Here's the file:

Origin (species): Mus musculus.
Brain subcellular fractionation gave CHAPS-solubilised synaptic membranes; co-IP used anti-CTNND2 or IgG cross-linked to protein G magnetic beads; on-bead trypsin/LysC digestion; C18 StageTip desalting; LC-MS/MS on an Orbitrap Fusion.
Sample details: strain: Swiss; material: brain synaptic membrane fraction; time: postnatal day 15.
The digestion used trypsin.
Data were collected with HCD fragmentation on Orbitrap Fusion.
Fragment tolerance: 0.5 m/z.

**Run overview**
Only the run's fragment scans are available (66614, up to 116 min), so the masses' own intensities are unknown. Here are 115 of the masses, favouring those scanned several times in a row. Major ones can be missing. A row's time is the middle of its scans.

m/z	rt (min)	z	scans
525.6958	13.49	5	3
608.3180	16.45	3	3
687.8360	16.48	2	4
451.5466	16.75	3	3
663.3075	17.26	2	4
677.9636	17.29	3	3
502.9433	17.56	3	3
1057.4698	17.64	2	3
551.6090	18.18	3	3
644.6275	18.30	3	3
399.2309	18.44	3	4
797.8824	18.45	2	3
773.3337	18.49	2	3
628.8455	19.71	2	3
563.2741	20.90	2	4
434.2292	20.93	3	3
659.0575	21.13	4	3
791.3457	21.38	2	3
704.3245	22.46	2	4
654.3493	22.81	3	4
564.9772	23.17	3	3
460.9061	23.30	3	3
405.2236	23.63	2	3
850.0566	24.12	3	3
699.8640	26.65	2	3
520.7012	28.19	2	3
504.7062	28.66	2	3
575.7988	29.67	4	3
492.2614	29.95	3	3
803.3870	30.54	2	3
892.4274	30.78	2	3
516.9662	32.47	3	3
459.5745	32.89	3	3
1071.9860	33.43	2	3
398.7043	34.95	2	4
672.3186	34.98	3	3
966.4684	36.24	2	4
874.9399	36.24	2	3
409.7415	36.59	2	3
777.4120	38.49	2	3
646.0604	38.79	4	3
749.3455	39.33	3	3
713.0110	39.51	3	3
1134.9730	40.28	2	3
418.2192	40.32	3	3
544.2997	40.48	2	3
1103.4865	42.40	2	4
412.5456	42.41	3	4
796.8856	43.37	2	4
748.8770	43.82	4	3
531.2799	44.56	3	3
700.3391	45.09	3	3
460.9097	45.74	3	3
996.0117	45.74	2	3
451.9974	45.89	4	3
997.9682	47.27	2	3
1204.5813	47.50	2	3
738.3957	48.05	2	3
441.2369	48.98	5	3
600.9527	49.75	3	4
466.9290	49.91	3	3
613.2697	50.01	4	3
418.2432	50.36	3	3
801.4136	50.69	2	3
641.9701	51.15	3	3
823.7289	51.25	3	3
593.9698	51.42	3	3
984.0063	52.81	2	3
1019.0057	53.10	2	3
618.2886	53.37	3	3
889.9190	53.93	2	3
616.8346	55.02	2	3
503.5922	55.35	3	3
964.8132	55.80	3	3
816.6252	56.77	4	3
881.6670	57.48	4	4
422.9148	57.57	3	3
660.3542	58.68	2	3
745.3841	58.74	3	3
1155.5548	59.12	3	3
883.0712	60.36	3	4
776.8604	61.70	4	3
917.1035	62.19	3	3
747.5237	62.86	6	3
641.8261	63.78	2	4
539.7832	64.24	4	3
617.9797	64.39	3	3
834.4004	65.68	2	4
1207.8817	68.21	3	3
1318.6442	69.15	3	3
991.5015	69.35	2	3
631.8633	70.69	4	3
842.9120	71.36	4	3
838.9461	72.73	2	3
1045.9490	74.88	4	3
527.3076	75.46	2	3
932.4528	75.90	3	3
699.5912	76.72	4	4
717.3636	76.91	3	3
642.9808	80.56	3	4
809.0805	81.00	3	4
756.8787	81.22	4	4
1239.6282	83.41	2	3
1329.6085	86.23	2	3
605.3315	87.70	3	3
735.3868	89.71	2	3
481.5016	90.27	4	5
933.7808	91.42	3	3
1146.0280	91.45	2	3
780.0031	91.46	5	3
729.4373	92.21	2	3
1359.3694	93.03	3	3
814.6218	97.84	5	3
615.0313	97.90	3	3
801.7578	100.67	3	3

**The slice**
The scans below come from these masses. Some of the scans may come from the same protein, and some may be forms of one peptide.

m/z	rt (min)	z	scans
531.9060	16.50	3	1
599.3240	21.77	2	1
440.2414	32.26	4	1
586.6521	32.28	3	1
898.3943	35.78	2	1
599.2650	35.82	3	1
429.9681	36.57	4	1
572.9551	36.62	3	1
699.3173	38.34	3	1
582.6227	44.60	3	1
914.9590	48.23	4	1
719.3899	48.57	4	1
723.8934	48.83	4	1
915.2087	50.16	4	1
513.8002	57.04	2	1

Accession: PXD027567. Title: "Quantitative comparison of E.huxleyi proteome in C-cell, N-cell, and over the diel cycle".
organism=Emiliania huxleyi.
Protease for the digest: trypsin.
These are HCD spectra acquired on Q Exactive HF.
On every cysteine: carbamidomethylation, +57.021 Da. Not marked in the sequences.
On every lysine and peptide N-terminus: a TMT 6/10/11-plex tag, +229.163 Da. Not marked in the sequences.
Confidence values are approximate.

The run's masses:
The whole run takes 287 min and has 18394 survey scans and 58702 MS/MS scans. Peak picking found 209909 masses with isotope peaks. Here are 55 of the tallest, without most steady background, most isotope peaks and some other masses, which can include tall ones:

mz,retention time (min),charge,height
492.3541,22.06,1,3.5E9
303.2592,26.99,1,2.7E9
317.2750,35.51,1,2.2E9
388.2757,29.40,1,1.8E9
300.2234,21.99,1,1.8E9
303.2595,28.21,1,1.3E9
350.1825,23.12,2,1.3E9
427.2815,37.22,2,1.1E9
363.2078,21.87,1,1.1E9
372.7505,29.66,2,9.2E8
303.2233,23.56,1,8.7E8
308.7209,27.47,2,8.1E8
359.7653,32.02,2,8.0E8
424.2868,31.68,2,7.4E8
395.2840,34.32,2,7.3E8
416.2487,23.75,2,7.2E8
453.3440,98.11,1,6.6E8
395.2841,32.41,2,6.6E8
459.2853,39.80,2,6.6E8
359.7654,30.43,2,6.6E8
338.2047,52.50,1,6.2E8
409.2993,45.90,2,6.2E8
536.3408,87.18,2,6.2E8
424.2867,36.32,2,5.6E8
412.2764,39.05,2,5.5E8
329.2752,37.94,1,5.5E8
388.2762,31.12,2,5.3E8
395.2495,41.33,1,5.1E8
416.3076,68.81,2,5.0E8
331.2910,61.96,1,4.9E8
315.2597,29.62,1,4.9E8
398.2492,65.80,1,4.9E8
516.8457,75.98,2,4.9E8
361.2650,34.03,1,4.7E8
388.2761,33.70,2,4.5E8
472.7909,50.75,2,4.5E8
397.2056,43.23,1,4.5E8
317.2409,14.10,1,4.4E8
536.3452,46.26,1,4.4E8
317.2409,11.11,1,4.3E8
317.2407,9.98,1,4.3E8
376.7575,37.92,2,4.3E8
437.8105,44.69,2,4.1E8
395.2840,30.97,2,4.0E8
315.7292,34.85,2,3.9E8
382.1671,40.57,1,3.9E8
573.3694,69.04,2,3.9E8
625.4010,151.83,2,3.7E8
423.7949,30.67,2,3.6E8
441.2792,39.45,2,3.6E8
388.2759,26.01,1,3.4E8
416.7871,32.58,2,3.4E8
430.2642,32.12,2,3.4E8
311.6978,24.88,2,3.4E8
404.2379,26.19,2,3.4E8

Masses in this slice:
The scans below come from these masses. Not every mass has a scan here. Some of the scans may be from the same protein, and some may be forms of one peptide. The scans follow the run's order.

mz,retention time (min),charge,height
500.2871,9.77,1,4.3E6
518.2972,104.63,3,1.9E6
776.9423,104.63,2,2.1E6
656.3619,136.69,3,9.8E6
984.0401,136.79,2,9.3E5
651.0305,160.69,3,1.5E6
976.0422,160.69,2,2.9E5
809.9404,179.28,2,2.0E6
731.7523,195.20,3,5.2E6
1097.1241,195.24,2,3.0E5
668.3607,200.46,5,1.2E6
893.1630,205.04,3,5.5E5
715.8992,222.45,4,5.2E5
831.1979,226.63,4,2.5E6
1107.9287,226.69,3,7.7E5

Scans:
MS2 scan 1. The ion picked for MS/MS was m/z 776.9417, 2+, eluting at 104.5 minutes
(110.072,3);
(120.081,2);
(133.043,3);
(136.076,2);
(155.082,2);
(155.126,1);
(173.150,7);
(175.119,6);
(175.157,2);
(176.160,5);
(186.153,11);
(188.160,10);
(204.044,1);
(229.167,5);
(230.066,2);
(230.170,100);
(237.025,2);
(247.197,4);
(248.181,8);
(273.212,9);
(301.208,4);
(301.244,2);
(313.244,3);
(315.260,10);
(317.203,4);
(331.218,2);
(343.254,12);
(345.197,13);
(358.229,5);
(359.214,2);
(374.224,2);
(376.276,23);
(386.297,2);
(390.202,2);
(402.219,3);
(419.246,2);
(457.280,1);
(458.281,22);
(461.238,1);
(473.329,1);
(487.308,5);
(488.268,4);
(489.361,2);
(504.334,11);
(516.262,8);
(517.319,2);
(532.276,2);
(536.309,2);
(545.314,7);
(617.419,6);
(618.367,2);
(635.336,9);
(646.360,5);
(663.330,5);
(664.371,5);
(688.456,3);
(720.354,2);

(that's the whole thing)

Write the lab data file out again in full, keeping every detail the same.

Origin (species): Mus musculus.
Brain subcellular fractionation gave CHAPS-solubilised synaptic membranes; co-IP used anti-CTNND2 or IgG cross-linked to protein G magnetic beads; on-bead trypsin/LysC digestion; C18 StageTip desalting; LC-MS/MS on an Orbitrap Fusion.
Sample details: strain: Swiss; material: brain synaptic membrane fraction; time: postnatal day 15.
The digestion used trypsin.
Data were collected with HCD fragmentation on Orbitrap Fusion.
Fragment tolerance: 0.5 m/z.

**Run overview**
Only the run's fragment scans are available (66614, up to 116 min), so the masses' own intensities are unknown. Here are 115 of the masses, favouring those scanned several times in a row. Major ones can be missing. A row's time is the middle of its scans.

m/z	rt (min)	z	scans
525.6958	13.49	5	3
608.3180	16.45	3	3
687.8360	16.48	2	4
451.5466	16.75	3	3
663.3075	17.26	2	4
677.9636	17.29	3	3
502.9433	17.56	3	3
1057.4698	17.64	2	3
551.6090	18.18	3	3
644.6275	18.30	3	3
399.2309	18.44	3	4
797.8824	18.45	2	3
773.3337	18.49	2	3
628.8455	19.71	2	3
563.2741	20.90	2	4
434.2292	20.93	3	3
659.0575	21.13	4	3
791.3457	21.38	2	3
704.3245	22.46	2	4
654.3493	22.81	3	4
564.9772	23.17	3	3
460.9061	23.30	3	3
405.2236	23.63	2	3
850.0566	24.12	3	3
699.8640	26.65	2	3
520.7012	28.19	2	3
504.7062	28.66	2	3
575.7988	29.67	4	3
492.2614	29.95	3	3
803.3870	30.54	2	3
892.4274	30.78	2	3
516.9662	32.47	3	3
459.5745	32.89	3	3
1071.9860	33.43	2	3
398.7043	34.95	2	4
672.3186	34.98	3	3
966.4684	36.24	2	4
874.9399	36.24	2	3
409.7415	36.59	2	3
777.4120	38.49	2	3
646.0604	38.79	4	3
749.3455	39.33	3	3
713.0110	39.51	3	3
1134.9730	40.28	2	3
418.2192	40.32	3	3
544.2997	40.48	2	3
1103.4865	42.40	2	4
412.5456	42.41	3	4
796.8856	43.37	2	4
748.8770	43.82	4	3
531.2799	44.56	3	3
700.3391	45.09	3	3
460.9097	45.74	3	3
996.0117	45.74	2	3
451.9974	45.89	4	3
997.9682	47.27	2	3
1204.5813	47.50	2	3
738.3957	48.05	2	3
441.2369	48.98	5	3
600.9527	49.75	3	4
466.9290	49.91	3	3
613.2697	50.01	4	3
418.2432	50.36	3	3
801.4136	50.69	2	3
641.9701	51.15	3	3
823.7289	51.25	3	3
593.9698	51.42	3	3
984.0063	52.81	2	3
1019.0057	53.10	2	3
618.2886	53.37	3	3
889.9190	53.93	2	3
616.8346	55.02	2	3
503.5922	55.35	3	3
964.8132	55.80	3	3
816.6252	56.77	4	3
881.6670	57.48	4	4
422.9148	57.57	3	3
660.3542	58.68	2	3
745.3841	58.74	3	3
1155.5548	59.12	3	3
883.0712	60.36	3	4
776.8604	61.70	4	3
917.1035	62.19	3	3
747.5237	62.86	6	3
641.8261	63.78	2	4
539.7832	64.24	4	3
617.9797	64.39	3	3
834.4004	65.68	2	4
1207.8817	68.21	3	3
1318.6442	69.15	3	3
991.5015	69.35	2	3
631.8633	70.69	4	3
842.9120	71.36	4	3
838.9461	72.73	2	3
1045.9490	74.88	4	3
527.3076	75.46	2	3
932.4528	75.90	3	3
699.5912	76.72	4	4
717.3636	76.91	3	3
642.9808	80.56	3	4
809.0805	81.00	3	4
756.8787	81.22	4	4
1239.6282	83.41	2	3
1329.6085	86.23	2	3
605.3315	87.70	3	3
735.3868	89.71	2	3
481.5016	90.27	4	5
933.7808	91.42	3	3
1146.0280	91.45	2	3
780.0031	91.46	5	3
729.4373	92.21	2	3
1359.3694	93.03	3	3
814.6218	97.84	5	3
615.0313	97.90	3	3
801.7578	100.67	3	3

**The slice**
The scans below come from these masses. Some of the scans may come from the same protein, and some may be forms of one peptide.

m/z	rt (min)	z	scans
531.9060	16.50	3	1
599.3240	21.77	2	1
440.2414	32.26	4	1
586.6521	32.28	3	1
898.3943	35.78	2	1
599.2650	35.82	3	1
429.9681	36.57	4	1
572.9551	36.62	3	1
699.3173	38.34	3	1
582.6227	44.60	3	1
914.9590	48.23	4	1
719.3899	48.57	4	1
723.8934	48.83	4	1
915.2087	50.16	4	1
513.8002	57.04	2	1

Accession: PXD027567. Title: "Quantitative comparison of E.huxleyi proteome in C-cell, N-cell, and over the diel cycle".
organism=Emiliania huxleyi.
Protease for the digest: trypsin.
These are HCD spectra acquired on Q Exactive HF.
On every cysteine: carbamidomethylation, +57.021 Da. Not marked in the sequences.
On every lysine and peptide N-terminus: a TMT 6/10/11-plex tag, +229.163 Da. Not marked in the sequences.
Confidence values are approximate.

The run's masses:
The whole run takes 287 min and has 18394 survey scans and 58702 MS/MS scans. Peak picking found 209909 masses with isotope peaks. Here are 55 of the tallest, without most steady background, most isotope peaks and some other masses, which can include tall ones:

mz,retention time (min),charge,height
492.3541,22.06,1,3.5E9
303.2592,26.99,1,2.7E9
317.2750,35.51,1,2.2E9
388.2757,29.40,1,1.8E9
300.2234,21.99,1,1.8E9
303.2595,28.21,1,1.3E9
350.1825,23.12,2,1.3E9
427.2815,37.22,2,1.1E9
363.2078,21.87,1,1.1E9
372.7505,29.66,2,9.2E8
303.2233,23.56,1,8.7E8
308.7209,27.47,2,8.1E8
359.7653,32.02,2,8.0E8
424.2868,31.68,2,7.4E8
395.2840,34.32,2,7.3E8
416.2487,23.75,2,7.2E8
453.3440,98.11,1,6.6E8
395.2841,32.41,2,6.6E8
459.2853,39.80,2,6.6E8
359.7654,30.43,2,6.6E8
338.2047,52.50,1,6.2E8
409.2993,45.90,2,6.2E8
536.3408,87.18,2,6.2E8
424.2867,36.32,2,5.6E8
412.2764,39.05,2,5.5E8
329.2752,37.94,1,5.5E8
388.2762,31.12,2,5.3E8
395.2495,41.33,1,5.1E8
416.3076,68.81,2,5.0E8
331.2910,61.96,1,4.9E8
315.2597,29.62,1,4.9E8
398.2492,65.80,1,4.9E8
516.8457,75.98,2,4.9E8
361.2650,34.03,1,4.7E8
388.2761,33.70,2,4.5E8
472.7909,50.75,2,4.5E8
397.2056,43.23,1,4.5E8
317.2409,14.10,1,4.4E8
536.3452,46.26,1,4.4E8
317.2409,11.11,1,4.3E8
317.2407,9.98,1,4.3E8
376.7575,37.92,2,4.3E8
437.8105,44.69,2,4.1E8
395.2840,30.97,2,4.0E8
315.7292,34.85,2,3.9E8
382.1671,40.57,1,3.9E8
573.3694,69.04,2,3.9E8
625.4010,151.83,2,3.7E8
423.7949,30.67,2,3.6E8
441.2792,39.45,2,3.6E8
388.2759,26.01,1,3.4E8
416.7871,32.58,2,3.4E8
430.2642,32.12,2,3.4E8
311.6978,24.88,2,3.4E8
404.2379,26.19,2,3.4E8

Masses in this slice:
The scans below come from these masses. Not every mass has a scan here. Some of the scans may be from the same protein, and some may be forms of one peptide. The scans follow the run's order.

mz,retention time (min),charge,height
500.2871,9.77,1,4.3E6
518.2972,104.63,3,1.9E6
776.9423,104.63,2,2.1E6
656.3619,136.69,3,9.8E6
984.0401,136.79,2,9.3E5
651.0305,160.69,3,1.5E6
976.0422,160.69,2,2.9E5
809.9404,179.28,2,2.0E6
731.7523,195.20,3,5.2E6
1097.1241,195.24,2,3.0E5
668.3607,200.46,5,1.2E6
893.1630,205.04,3,5.5E5
715.8992,222.45,4,5.2E5
831.1979,226.63,4,2.5E6
1107.9287,226.69,3,7.7E5

Scans:
MS2 scan 1. The ion picked for MS/MS was m/z 776.9417, 2+, eluting at 104.5 minutes
(110.072,3);
(120.081,2);
(133.043,3);
(136.076,2);
(155.082,2);
(155.126,1);
(173.150,7);
(175.119,6);
(175.157,2);
(176.160,5);
(186.153,11);
(188.160,10);
(204.044,1);
(229.167,5);
(230.066,2);
(230.170,100);
(237.025,2);
(247.197,4);
(248.181,8);
(273.212,9);
(301.208,4);
(301.244,2);
(313.244,3);
(315.260,10);
(317.203,4);
(331.218,2);
(343.254,12);
(345.197,13);
(358.229,5);
(359.214,2);
(374.224,2);
(376.276,23);
(386.297,2);
(390.202,2);
(402.219,3);
(419.246,2);
(457.280,1);
(458.281,22);
(461.238,1);
(473.329,1);
(487.308,5);
(488.268,4);
(489.361,2);
(504.334,11);
(516.262,8);
(517.319,2);
(532.276,2);
(536.309,2);
(545.314,7);
(617.419,6);
(618.367,2);
(635.336,9);
(646.360,5);
(663.330,5);
(664.371,5);
(688.456,3);
(720.354,2);